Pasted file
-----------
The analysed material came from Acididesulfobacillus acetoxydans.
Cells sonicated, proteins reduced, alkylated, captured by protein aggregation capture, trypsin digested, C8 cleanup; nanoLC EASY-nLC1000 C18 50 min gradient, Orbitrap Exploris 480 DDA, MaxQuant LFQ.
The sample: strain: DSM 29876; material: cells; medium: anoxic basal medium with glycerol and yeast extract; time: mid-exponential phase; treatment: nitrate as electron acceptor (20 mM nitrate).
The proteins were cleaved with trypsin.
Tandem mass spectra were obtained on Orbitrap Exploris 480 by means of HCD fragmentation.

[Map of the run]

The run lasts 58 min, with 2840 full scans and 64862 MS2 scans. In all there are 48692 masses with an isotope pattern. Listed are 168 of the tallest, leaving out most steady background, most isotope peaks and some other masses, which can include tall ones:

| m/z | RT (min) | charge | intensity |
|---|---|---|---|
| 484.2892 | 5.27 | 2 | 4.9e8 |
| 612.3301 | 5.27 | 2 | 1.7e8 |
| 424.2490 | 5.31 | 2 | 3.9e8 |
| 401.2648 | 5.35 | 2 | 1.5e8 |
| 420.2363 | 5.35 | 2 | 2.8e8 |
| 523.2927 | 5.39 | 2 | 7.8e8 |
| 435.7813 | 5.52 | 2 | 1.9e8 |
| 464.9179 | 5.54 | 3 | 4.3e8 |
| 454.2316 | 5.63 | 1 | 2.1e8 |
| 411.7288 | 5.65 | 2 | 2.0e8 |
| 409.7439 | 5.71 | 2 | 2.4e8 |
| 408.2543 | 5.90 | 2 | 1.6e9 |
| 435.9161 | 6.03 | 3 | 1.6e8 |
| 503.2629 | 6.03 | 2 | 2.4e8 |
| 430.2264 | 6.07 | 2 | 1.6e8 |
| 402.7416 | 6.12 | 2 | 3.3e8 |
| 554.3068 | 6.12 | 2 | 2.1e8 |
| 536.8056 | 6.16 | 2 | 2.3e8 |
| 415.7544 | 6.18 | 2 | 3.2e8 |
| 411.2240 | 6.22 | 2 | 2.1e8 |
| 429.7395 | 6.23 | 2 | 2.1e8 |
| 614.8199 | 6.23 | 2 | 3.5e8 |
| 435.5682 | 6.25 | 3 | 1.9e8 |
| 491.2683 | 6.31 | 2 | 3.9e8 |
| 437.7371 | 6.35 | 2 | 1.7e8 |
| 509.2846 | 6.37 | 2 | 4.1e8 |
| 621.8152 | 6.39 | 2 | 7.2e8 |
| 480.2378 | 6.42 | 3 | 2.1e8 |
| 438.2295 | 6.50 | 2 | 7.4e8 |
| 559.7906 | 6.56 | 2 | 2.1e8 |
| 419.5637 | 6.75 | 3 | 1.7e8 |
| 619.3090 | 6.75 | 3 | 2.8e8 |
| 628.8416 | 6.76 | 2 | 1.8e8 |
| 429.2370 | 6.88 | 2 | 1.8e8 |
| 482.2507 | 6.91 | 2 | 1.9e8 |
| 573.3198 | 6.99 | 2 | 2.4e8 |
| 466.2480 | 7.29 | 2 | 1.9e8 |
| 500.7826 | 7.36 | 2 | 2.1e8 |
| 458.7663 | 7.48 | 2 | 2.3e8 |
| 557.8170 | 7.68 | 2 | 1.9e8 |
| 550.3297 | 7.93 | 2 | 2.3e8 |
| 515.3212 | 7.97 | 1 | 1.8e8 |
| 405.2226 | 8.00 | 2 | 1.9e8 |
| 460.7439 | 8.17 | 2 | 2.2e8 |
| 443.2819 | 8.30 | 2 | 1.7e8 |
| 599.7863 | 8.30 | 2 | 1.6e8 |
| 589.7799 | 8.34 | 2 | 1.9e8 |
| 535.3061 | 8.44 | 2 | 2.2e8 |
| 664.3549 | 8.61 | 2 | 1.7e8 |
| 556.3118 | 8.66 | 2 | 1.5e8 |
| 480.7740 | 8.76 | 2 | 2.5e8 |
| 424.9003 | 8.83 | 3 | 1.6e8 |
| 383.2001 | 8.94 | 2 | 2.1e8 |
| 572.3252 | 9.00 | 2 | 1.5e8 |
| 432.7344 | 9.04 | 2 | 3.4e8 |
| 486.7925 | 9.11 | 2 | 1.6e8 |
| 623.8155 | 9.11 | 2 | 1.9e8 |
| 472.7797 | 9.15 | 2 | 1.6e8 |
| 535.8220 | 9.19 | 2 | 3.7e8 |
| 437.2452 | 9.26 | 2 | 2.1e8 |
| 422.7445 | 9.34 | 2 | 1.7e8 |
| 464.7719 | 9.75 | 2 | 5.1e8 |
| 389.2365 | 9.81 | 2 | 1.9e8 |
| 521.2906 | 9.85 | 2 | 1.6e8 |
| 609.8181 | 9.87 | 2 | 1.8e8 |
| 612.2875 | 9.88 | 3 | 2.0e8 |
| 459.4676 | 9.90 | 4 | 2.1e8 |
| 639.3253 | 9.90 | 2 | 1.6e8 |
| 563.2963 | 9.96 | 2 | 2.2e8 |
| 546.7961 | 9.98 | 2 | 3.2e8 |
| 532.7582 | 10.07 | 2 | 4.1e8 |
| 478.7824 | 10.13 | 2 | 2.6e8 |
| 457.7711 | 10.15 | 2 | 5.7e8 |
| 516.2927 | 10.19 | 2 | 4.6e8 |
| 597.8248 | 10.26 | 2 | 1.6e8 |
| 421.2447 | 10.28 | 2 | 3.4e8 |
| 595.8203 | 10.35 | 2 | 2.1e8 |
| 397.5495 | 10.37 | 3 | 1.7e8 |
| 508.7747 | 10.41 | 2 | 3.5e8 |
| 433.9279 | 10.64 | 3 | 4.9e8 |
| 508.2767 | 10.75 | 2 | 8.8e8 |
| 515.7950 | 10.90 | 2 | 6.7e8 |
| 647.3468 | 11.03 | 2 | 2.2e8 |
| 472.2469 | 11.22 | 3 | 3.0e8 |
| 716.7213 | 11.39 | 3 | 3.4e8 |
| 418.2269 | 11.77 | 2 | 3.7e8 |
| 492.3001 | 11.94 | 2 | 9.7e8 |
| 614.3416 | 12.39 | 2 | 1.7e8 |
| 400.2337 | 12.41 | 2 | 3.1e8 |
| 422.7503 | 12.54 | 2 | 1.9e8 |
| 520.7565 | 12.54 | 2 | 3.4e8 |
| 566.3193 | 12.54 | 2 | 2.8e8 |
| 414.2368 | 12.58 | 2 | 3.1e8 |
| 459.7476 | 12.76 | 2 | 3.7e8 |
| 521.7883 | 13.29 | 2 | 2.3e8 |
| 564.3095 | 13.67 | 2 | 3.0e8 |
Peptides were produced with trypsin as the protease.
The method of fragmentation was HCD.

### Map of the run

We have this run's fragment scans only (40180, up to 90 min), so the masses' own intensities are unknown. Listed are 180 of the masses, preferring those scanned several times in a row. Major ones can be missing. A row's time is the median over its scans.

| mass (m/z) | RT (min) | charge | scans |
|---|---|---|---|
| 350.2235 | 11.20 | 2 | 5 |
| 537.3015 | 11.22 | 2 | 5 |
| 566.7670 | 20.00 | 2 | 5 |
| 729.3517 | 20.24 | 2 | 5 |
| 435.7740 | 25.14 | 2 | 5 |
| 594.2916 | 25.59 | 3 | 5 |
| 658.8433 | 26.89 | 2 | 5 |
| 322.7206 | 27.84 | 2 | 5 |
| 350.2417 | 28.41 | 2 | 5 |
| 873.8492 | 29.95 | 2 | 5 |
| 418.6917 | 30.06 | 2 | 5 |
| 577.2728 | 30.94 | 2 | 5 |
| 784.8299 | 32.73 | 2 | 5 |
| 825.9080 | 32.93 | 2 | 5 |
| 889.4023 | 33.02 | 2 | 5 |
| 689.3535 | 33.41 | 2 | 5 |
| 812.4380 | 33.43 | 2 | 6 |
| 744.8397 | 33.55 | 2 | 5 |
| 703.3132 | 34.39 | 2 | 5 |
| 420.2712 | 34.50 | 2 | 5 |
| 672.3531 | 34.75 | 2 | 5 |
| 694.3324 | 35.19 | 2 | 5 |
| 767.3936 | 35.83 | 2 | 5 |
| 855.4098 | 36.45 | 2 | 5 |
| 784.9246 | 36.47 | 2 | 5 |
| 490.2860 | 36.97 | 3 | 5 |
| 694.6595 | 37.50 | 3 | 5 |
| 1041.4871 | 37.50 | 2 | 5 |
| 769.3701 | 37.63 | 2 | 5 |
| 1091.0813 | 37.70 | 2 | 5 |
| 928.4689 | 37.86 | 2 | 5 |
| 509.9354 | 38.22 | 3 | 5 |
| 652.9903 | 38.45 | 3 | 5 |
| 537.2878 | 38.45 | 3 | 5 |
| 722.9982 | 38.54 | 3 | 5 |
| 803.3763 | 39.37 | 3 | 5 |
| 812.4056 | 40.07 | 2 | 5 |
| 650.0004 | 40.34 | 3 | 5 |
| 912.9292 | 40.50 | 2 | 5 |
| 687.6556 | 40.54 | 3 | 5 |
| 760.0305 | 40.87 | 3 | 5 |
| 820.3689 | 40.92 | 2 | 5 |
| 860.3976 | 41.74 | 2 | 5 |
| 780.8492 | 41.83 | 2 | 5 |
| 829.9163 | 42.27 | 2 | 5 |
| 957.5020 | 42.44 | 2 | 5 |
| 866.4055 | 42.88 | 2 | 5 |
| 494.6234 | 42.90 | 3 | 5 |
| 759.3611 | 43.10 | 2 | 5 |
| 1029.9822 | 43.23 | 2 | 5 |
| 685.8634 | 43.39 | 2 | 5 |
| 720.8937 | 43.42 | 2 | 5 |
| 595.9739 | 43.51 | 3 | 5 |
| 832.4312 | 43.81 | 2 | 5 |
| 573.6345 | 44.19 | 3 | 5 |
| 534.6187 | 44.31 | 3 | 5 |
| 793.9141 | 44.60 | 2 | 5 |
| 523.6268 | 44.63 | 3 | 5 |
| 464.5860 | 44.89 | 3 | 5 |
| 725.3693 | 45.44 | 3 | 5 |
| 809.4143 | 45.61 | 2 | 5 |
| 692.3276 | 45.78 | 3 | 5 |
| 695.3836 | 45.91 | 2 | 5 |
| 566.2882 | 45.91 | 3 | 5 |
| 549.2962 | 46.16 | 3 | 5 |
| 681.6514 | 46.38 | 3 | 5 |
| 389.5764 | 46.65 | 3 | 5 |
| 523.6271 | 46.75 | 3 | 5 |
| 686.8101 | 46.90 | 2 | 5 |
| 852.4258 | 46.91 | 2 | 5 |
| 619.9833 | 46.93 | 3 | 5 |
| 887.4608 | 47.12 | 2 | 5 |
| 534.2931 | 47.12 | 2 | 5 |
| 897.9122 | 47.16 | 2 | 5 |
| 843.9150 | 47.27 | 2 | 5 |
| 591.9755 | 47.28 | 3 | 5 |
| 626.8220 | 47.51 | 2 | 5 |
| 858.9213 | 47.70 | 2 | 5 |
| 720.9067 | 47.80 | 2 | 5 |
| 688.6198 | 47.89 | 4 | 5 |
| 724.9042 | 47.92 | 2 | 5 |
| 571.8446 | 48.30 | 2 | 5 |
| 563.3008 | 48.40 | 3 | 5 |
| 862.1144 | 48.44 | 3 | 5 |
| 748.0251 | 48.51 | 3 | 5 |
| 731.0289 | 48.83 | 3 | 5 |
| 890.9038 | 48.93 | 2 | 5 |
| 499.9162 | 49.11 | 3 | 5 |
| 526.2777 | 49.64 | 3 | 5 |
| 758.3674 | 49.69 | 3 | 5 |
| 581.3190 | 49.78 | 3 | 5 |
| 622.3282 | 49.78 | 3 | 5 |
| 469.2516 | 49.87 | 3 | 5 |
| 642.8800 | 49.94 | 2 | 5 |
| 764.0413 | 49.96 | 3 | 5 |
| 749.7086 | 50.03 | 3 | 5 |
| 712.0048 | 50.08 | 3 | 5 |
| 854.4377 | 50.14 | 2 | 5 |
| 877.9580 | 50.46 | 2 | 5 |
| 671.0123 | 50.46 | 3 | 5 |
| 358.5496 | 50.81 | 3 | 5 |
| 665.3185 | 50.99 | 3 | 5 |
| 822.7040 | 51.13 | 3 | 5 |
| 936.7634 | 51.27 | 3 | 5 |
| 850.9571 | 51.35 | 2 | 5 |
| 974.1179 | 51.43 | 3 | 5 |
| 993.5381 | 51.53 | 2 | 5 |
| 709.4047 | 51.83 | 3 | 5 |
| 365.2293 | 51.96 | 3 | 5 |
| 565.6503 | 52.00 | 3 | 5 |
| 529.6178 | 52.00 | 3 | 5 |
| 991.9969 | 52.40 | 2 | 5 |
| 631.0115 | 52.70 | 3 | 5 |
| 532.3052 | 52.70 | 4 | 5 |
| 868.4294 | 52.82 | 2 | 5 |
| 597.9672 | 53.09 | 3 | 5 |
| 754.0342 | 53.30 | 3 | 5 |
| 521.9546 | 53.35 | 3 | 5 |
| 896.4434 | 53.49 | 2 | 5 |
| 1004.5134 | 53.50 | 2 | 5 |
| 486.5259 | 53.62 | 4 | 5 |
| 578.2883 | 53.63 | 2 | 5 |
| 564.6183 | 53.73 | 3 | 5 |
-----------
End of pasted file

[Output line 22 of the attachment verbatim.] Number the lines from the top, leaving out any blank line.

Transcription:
| 435.9161 | 6.03 | 3 | 1.6e8 |